The time is March 1906 and Molly thinks Daniel is in Washington DC. At a soiree she meets a woman whose husband travels a lot on busines to Havana and Boston. They are the most casual of acquaintences until the woman shows up on her doorstep one day:
The next day Bridie had just come home from school and was telling me about her English teacher as I poured a cup of tea when there came a thunderous knocking at my front door. Alarmed I rushed to open it and found Mrs. Endicott standing there. My first thought was that the house was not in suitable state for a visitor of her stature and we had not even agreed on a date for her visit, but then I saw she was holding a hand to her bosom as if she had run a race.
"Mrs. Endicott!" I stared at her agitated face. "I had not expected to see you so soon. Whatever is the matter? You look quite upset."
“I saw him,” she gasped. It did cross my mind to wonder whether she might be a little touched and I had somehow got myself mixed up with an unstable woman. “It was he, I swear it.”
I put a hand on her arm as she was gasping for breath. “Calm yourself do,” I said, “and please come inside. I’ve just made tea.”
She came in and took the cup that I offered her.
“I’m sorry. I don’t know what you must think of me,” she said. “I ran all the way from Broadway.”
“You saw a man who frightened you?” I asked.
She shook her head violently. “No, I saw Wilbur. I saw my husband.”
“Here in the city?”
Again the shake of the head. “No. In California.”
I really did then think that she was deranged until she added, “I went to the movie theater, as I told you, and they were showing a piece on San Francisco and there he was. My Wilbur. In San Francisco. Large as life.”
“But that must have been a pleasant surprise for you, wasn’t it? To see your husband.”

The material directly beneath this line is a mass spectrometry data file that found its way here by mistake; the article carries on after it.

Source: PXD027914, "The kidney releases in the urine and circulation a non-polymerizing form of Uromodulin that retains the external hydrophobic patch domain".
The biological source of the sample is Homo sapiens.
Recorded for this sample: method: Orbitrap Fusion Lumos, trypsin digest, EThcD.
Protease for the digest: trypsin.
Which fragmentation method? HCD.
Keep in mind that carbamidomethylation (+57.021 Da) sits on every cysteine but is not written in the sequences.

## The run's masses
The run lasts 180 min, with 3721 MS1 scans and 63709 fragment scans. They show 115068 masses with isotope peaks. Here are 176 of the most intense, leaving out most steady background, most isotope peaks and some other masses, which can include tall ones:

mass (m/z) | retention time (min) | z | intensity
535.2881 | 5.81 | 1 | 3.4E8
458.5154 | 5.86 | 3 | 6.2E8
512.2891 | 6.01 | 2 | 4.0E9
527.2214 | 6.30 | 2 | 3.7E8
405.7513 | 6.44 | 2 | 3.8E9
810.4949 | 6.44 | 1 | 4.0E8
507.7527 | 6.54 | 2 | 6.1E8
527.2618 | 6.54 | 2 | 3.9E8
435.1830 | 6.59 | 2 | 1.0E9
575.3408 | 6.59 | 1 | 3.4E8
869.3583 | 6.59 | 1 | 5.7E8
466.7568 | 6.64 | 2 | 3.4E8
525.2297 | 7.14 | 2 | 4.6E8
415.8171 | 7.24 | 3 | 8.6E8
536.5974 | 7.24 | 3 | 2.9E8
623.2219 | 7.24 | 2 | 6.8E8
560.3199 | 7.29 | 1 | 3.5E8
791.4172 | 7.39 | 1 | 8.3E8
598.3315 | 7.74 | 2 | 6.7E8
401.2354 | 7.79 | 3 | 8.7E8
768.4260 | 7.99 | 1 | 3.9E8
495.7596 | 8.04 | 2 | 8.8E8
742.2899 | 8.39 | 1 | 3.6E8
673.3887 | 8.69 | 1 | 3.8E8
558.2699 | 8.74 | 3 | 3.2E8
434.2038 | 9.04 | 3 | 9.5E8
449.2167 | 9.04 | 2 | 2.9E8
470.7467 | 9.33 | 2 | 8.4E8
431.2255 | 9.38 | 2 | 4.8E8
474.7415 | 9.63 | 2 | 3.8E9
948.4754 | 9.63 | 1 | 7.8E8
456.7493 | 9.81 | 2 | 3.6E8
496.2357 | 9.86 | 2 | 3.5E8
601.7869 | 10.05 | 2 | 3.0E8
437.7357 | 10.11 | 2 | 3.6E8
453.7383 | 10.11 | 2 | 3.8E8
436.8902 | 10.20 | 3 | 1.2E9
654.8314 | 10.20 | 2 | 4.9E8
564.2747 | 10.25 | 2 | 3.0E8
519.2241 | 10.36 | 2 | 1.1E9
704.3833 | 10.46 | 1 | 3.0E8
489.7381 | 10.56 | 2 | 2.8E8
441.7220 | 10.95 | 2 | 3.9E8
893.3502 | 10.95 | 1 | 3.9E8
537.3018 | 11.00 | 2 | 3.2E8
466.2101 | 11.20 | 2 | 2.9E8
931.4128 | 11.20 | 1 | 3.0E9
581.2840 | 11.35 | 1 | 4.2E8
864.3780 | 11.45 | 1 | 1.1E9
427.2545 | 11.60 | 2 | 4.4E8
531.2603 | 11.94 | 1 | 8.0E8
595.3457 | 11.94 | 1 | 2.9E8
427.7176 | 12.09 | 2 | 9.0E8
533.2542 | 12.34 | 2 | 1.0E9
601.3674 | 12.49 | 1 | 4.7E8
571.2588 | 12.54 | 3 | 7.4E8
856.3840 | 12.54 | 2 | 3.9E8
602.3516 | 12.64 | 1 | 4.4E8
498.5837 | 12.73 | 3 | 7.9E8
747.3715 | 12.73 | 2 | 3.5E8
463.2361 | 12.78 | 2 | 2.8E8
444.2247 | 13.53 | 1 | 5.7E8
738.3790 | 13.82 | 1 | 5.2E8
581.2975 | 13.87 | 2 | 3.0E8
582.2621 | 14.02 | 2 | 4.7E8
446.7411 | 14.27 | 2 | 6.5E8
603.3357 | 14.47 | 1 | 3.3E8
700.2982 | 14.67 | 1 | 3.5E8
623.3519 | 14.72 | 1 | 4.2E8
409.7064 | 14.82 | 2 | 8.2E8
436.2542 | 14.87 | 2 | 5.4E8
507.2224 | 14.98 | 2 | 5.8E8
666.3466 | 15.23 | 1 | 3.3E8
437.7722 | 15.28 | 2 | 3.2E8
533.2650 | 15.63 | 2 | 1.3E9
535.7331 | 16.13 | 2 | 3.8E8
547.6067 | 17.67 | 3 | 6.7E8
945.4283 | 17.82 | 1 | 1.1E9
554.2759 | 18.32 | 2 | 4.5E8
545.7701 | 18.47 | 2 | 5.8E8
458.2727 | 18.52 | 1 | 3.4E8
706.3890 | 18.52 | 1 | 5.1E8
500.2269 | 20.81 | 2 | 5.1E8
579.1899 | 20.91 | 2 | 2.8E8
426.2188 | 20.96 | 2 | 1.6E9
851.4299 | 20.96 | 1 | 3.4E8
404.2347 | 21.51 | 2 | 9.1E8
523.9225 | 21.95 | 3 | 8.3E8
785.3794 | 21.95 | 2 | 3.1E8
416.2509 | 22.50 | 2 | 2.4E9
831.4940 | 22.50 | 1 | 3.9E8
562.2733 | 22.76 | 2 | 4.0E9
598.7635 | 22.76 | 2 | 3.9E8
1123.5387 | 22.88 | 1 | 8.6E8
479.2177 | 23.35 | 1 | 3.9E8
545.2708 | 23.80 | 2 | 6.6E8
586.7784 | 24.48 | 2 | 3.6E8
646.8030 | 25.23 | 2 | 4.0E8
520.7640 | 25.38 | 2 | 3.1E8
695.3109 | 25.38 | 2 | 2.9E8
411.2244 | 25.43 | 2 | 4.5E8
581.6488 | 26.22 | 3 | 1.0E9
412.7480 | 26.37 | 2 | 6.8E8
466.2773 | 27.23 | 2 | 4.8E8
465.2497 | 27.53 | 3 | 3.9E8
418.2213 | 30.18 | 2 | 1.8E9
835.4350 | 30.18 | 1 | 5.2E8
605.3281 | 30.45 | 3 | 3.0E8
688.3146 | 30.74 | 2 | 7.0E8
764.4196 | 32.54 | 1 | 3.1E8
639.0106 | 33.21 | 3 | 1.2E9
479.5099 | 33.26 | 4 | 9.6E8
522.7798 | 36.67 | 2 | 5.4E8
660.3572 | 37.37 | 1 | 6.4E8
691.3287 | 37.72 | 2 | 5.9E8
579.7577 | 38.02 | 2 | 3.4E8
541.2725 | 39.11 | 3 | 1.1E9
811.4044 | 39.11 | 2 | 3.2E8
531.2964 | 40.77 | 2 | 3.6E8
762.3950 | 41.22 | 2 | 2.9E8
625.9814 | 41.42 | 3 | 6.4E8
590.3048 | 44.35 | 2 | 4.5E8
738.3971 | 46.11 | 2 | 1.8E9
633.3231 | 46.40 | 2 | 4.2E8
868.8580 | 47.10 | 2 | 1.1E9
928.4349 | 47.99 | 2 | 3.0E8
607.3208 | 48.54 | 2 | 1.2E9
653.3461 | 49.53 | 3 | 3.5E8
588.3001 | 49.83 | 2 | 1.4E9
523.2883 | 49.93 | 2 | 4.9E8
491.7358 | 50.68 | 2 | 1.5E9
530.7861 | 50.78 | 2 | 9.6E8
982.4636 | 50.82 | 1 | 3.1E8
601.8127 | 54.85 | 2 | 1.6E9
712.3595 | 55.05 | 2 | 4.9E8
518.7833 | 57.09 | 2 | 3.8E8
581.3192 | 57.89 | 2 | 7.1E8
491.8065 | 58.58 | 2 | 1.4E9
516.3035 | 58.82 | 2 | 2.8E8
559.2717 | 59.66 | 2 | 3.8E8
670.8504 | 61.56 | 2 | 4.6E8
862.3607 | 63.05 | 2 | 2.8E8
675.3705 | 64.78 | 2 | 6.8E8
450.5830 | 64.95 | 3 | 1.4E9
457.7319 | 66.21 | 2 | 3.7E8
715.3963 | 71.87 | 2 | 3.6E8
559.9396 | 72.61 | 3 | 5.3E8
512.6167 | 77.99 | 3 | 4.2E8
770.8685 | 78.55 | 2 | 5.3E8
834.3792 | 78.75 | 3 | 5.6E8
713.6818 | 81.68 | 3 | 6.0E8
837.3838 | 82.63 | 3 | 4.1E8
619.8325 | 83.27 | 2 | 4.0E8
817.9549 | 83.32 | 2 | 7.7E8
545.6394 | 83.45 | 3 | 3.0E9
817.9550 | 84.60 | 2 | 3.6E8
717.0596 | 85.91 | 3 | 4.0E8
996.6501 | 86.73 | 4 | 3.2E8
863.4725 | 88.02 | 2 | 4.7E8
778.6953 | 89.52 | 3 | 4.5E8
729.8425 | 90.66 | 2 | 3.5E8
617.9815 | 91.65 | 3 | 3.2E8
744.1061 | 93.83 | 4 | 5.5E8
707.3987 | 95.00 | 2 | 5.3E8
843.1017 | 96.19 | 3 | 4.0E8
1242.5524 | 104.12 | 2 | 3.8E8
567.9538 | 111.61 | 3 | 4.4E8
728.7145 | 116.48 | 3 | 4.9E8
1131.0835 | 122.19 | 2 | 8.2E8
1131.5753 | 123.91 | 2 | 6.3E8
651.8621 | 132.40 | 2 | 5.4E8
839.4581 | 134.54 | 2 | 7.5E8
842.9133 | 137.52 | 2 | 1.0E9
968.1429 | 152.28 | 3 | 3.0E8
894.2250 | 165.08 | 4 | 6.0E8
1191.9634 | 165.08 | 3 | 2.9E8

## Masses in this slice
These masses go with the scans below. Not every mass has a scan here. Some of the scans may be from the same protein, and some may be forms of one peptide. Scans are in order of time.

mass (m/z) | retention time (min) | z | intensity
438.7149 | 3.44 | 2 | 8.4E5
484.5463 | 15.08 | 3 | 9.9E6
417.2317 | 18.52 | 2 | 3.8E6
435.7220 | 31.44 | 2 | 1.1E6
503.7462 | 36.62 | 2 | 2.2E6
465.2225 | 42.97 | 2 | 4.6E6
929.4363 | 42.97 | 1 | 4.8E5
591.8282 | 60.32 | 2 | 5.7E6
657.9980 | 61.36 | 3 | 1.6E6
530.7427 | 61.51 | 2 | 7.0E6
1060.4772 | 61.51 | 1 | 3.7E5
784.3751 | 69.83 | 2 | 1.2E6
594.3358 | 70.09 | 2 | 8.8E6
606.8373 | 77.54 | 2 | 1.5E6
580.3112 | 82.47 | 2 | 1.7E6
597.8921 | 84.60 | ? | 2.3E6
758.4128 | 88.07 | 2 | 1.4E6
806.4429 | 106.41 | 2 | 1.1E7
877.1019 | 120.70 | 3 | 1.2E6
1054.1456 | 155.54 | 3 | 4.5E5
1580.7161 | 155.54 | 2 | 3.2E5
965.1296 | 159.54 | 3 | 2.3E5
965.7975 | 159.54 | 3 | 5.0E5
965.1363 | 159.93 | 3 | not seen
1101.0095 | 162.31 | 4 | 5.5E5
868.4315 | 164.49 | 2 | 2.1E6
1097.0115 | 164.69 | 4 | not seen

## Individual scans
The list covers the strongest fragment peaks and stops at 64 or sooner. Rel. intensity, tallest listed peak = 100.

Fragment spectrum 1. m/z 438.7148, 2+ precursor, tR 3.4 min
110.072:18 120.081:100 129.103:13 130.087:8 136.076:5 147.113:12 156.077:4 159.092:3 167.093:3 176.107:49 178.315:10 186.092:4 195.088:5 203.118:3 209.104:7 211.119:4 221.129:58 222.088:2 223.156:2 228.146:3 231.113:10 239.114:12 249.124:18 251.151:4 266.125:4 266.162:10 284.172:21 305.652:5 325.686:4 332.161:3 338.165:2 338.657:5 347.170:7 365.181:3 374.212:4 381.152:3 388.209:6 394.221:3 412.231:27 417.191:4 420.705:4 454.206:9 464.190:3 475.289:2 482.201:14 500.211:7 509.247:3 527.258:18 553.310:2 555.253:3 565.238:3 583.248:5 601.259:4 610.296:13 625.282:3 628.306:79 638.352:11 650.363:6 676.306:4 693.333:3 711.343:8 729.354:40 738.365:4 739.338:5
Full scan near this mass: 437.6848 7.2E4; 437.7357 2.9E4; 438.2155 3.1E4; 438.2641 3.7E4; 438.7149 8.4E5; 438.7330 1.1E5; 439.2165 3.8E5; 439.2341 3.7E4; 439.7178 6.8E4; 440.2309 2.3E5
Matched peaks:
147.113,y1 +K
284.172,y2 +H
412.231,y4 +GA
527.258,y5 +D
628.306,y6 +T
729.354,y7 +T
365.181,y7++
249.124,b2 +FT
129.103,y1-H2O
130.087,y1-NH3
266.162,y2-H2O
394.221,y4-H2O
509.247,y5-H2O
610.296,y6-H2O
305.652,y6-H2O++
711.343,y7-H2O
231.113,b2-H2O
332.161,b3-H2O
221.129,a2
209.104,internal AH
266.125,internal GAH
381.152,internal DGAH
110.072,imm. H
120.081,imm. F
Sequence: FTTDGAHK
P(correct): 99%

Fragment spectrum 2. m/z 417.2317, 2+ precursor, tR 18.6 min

“Mrs. Sullivan,” she said firmly, “As far as I know my husband’s business has never taken him to the West Coast. I expected him to be in London or Charleston, South Carolina, or maybe even Havana. But never San Francisco.”
“Maybe you were mistaken,” I said. “The quality of the images is not that good and you saw someone who resembled your husband.”
She reached out and took my arm. “Come with me,” she said. “There will be another showing at four thirty. Come with me then and let me prove to you that I’m not going mad.”
I glanced across the table at Bridie and Liam. “I have to prepare supper for the children…” I began.
“We don’t have to stay for the whole show,” she said. “It is but a brief segment.”
“Can I come?” Bridie asked suddenly. “I’ve never seen a moving picture.”
“I suppose I could leave Liam with Miss Walcott for a little while,” I said.
Mrs. Endicott gripped my hand. “Oh thank you. I have to make sure I was not wrong.”
I took Liam across the street to his adoring aunts, and off we went. Bridie was excited and almost dragged me forward.
‘So many of the girls at school have seen moving pictures,” she said. “One of them even went over to New Jersey to Mr. Edison’s studio and saw him making a moving picture. It was so exciting, she said with people chasing each other and cops blowing whistles.”
I smiled at her animated little face. Now for the first time she was able to live as a normal girl with school and friends.
We reached the theater where the movies were playing.